Vitamin D and Magnesium/The Secret of Detox Bathing/Wine Drinking


All nutrients require co-factors, and, while I have often mentioned that vitamin D works with vitamins A and K to build bones, and with vitamin A and iodine to maintain and repair mucous membranes, there is one other important cofactor that vitamin D requires: magnesium. Vitamin D uses magnesium to convert it from the inactive form to the active form, thereby “stealing” magnesium from the body, which is not a problem if you have plenty of magnesium stores in your body.

But, since magnesium deficiency is already widespread, what often happens is that people who start taking high levels of vitamin D, and find that it causes negative symptoms, may be worsening their already existing magnesium deficiency. And, if taking vitamin D supplements does not raise your blood levels of D, it may be because there is not sufficient magnesium in your body which is required to facilitate its conversion into the active form.

Here is a list of some of the symptoms experienced by some people taking high amounts of vitamin D: anxiety, constipation, headaches, heart palpitations, insomnia, muscle cramps, and increased pain levels in the bones or body. These are all also symptoms of magnesium deficiency, so if you experience these symptoms while taking vitamin D, and you are not already supplementing with magnesium, it may be a good idea to try adding magnesium (400 – 600 mg elemental, daily in divided dose) to your regimen before you give up on D.   (Source)


I often recommend a simple detox bath to people that involves adding one cup of sea salt (or Himalayan salt) and one cup of baking soda to a hot bath. But recently I read a blog on the subject and found that one component I was missing was to mention that it is important that one let the water cool down before exiting the bath.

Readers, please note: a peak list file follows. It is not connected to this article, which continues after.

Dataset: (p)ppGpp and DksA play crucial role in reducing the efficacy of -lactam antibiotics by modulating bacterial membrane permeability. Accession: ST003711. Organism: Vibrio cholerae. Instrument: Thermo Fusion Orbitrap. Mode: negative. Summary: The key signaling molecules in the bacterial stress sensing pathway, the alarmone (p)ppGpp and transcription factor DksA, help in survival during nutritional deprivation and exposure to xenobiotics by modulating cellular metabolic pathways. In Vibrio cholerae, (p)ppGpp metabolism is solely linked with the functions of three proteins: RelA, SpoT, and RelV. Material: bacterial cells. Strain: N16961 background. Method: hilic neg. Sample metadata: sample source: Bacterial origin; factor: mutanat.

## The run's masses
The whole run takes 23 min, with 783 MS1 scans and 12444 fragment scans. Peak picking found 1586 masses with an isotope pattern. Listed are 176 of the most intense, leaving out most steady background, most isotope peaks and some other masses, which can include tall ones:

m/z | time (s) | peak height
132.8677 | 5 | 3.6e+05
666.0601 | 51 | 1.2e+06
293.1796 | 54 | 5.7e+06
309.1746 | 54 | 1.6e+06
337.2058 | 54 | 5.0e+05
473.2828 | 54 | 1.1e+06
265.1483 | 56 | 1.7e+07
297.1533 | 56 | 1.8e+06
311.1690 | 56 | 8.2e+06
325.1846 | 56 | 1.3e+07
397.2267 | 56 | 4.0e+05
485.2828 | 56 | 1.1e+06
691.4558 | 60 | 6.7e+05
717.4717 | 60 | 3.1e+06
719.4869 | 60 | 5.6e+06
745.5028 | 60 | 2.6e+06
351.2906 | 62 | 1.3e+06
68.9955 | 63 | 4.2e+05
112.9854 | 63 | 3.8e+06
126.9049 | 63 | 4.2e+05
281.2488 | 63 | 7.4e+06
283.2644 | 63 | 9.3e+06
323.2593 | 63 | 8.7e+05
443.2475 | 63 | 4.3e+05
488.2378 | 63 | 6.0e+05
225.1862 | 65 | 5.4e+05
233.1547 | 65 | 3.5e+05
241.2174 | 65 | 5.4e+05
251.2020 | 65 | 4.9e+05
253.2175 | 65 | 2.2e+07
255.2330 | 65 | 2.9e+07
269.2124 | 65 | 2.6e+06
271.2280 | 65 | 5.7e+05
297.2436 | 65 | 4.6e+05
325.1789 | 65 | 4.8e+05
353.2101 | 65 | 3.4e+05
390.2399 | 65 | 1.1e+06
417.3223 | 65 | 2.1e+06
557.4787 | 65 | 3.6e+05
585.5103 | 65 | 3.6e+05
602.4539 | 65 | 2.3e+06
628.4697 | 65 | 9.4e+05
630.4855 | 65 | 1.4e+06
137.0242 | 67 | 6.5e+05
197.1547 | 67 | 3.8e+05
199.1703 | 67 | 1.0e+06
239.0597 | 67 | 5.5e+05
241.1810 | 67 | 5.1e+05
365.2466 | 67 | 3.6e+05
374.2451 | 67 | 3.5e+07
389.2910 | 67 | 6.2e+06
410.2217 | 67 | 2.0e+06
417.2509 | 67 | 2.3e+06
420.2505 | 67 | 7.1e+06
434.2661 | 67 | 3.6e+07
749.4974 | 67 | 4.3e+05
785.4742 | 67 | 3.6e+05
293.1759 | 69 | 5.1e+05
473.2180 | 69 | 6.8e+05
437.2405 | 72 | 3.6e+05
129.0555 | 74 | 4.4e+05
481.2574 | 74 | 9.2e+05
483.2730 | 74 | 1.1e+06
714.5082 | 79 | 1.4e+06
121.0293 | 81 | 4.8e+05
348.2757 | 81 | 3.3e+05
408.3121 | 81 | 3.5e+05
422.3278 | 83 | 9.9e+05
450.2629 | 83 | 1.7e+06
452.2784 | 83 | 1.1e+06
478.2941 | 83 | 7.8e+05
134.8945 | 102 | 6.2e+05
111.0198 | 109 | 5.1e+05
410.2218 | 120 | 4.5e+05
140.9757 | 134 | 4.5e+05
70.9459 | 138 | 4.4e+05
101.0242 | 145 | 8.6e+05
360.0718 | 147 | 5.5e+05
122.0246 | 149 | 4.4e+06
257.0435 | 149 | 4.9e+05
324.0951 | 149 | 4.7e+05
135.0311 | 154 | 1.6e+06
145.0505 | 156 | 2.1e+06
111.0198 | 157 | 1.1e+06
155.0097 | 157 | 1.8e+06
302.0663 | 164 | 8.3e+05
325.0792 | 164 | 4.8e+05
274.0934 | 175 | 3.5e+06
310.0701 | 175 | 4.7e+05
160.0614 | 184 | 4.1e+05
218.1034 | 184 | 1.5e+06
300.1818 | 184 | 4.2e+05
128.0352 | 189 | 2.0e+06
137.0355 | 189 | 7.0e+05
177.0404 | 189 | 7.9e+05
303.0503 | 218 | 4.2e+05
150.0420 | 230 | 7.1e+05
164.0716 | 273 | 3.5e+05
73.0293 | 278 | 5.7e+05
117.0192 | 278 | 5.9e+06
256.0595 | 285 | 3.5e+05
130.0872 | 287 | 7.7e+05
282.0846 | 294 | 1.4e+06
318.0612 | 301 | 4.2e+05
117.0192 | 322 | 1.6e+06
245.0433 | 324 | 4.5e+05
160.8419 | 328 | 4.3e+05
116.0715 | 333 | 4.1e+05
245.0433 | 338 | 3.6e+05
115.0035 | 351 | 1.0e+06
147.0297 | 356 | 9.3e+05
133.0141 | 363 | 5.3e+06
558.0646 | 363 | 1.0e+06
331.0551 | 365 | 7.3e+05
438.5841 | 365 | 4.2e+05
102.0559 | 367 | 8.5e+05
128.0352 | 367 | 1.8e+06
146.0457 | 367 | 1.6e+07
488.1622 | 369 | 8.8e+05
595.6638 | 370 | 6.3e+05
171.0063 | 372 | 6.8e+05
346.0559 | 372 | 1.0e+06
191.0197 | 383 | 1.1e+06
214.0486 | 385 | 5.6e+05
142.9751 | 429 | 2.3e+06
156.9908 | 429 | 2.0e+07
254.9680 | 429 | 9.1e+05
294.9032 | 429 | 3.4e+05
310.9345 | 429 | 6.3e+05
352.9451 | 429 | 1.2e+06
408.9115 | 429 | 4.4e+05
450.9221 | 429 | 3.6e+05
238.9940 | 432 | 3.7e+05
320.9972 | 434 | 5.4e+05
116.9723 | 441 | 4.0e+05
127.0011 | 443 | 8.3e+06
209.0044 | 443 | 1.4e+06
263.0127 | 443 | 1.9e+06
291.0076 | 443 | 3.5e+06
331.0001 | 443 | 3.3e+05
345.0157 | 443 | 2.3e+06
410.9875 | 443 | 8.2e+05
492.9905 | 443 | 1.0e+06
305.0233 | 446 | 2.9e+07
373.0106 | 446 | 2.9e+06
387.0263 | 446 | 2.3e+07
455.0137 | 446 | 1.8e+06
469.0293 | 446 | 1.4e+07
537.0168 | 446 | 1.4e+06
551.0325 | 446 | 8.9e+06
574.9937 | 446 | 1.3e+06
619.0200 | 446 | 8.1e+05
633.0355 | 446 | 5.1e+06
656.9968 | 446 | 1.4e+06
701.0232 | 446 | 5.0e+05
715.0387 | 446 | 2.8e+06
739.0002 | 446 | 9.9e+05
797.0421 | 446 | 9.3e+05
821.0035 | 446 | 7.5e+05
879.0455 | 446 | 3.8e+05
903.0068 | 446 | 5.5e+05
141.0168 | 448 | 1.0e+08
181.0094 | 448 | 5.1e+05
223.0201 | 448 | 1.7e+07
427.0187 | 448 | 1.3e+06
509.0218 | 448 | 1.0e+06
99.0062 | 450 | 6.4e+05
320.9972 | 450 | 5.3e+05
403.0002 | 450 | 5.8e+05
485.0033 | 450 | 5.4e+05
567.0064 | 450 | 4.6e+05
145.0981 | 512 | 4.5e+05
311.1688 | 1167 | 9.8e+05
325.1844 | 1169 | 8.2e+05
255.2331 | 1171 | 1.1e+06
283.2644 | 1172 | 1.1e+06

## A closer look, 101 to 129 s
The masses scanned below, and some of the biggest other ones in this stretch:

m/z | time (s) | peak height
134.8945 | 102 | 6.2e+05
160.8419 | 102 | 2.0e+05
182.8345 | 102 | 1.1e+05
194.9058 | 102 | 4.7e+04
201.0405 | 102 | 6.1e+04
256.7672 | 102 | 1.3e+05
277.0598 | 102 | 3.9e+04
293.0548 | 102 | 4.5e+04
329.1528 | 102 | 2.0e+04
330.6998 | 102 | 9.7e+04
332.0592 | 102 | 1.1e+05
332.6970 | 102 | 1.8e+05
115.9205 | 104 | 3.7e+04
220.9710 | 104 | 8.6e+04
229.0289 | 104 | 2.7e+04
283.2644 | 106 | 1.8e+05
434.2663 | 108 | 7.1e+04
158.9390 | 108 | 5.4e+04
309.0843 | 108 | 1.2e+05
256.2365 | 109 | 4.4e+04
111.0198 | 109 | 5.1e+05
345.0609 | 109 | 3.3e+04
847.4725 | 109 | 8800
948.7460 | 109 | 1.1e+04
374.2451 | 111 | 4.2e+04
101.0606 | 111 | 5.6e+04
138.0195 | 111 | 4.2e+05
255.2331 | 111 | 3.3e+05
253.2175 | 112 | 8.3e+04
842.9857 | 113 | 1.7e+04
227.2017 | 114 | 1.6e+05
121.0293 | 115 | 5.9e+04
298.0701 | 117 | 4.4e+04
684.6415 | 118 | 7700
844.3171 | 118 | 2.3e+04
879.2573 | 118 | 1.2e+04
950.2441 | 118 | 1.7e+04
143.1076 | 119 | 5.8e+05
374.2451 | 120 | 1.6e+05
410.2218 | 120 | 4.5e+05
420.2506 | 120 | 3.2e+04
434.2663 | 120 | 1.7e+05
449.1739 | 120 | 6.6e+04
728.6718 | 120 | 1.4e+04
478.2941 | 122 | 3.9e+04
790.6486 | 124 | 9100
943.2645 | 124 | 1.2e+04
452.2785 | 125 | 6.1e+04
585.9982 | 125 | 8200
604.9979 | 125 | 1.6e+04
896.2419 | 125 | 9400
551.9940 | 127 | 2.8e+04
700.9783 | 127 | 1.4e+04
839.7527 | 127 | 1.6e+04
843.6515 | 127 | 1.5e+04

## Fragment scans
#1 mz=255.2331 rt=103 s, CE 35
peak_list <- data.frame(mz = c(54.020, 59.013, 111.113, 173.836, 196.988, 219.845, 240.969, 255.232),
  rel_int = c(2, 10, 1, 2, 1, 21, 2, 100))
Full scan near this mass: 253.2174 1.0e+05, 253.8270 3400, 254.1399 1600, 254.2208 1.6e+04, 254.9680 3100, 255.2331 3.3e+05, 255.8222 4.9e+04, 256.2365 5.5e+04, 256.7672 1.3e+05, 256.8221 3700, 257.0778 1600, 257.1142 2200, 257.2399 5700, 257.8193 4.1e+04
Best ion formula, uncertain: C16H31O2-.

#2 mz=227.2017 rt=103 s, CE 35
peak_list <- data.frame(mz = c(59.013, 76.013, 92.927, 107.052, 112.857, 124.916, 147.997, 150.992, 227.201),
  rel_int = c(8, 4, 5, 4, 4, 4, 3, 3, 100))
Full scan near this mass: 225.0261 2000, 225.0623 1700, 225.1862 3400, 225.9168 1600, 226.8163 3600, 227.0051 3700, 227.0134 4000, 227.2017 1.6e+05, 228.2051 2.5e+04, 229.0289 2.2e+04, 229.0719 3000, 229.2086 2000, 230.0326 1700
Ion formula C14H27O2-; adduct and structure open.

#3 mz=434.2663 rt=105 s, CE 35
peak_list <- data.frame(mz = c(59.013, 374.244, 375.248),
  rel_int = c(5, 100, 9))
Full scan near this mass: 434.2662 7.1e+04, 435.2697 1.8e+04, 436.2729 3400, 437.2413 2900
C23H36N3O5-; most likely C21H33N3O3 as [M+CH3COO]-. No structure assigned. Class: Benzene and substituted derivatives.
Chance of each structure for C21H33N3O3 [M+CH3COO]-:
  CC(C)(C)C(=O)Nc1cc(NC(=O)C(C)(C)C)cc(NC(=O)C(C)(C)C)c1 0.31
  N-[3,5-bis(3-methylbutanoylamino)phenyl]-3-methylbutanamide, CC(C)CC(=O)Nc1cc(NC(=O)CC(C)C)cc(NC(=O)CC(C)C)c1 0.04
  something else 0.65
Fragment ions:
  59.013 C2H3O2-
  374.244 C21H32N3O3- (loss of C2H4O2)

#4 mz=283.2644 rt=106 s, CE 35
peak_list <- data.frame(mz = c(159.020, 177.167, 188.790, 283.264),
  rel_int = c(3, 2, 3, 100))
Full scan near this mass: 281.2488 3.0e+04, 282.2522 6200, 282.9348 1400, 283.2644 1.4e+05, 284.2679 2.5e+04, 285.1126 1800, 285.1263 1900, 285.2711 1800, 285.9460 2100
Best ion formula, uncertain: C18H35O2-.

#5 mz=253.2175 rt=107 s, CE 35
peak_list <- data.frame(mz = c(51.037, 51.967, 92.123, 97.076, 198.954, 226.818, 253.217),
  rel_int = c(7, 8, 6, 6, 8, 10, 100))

The water should be very hot in order to bring blood to the surface of the skin initially, making it easier for the salt and baking soda to draw the toxins out through the skin. This can be facilitated by taking a niacin supplement (to the point at which your skin flushes), before entering the bath.

As the water cools down (about 30 to 45 minutes later) the toxins are more easily drawn into the water via osmosis; the heat from the warmed body is pulled along with the toxins into the cooling water. One can cool the water down a bit if it is uncomfortably hot, but to have the best detoxification experience you should not add any more hot water to the bath once you are in it.

It is also suggested that for optimal efficiency you do not shower off after the bath but just towel dry, and this should usually be done in the evening, since one is often very tired after taking a detox bath.

This particular detox bath is also useful for removing radiation from the body (along with chemicals and heavy metals), but in the case of radiation it is essential that one step out of the bath before draining the tub. Otherwise the radiation will rise back into the body as the water goes down the drain since it seeks the highest density object.  (Source)


Ever since the so-called “French Paradox” was touted as the reason that the French had lower heart disease than North Americans, even though they had a diet higher in saturated fats, it has been assumed that wine drinking is essentially good for you.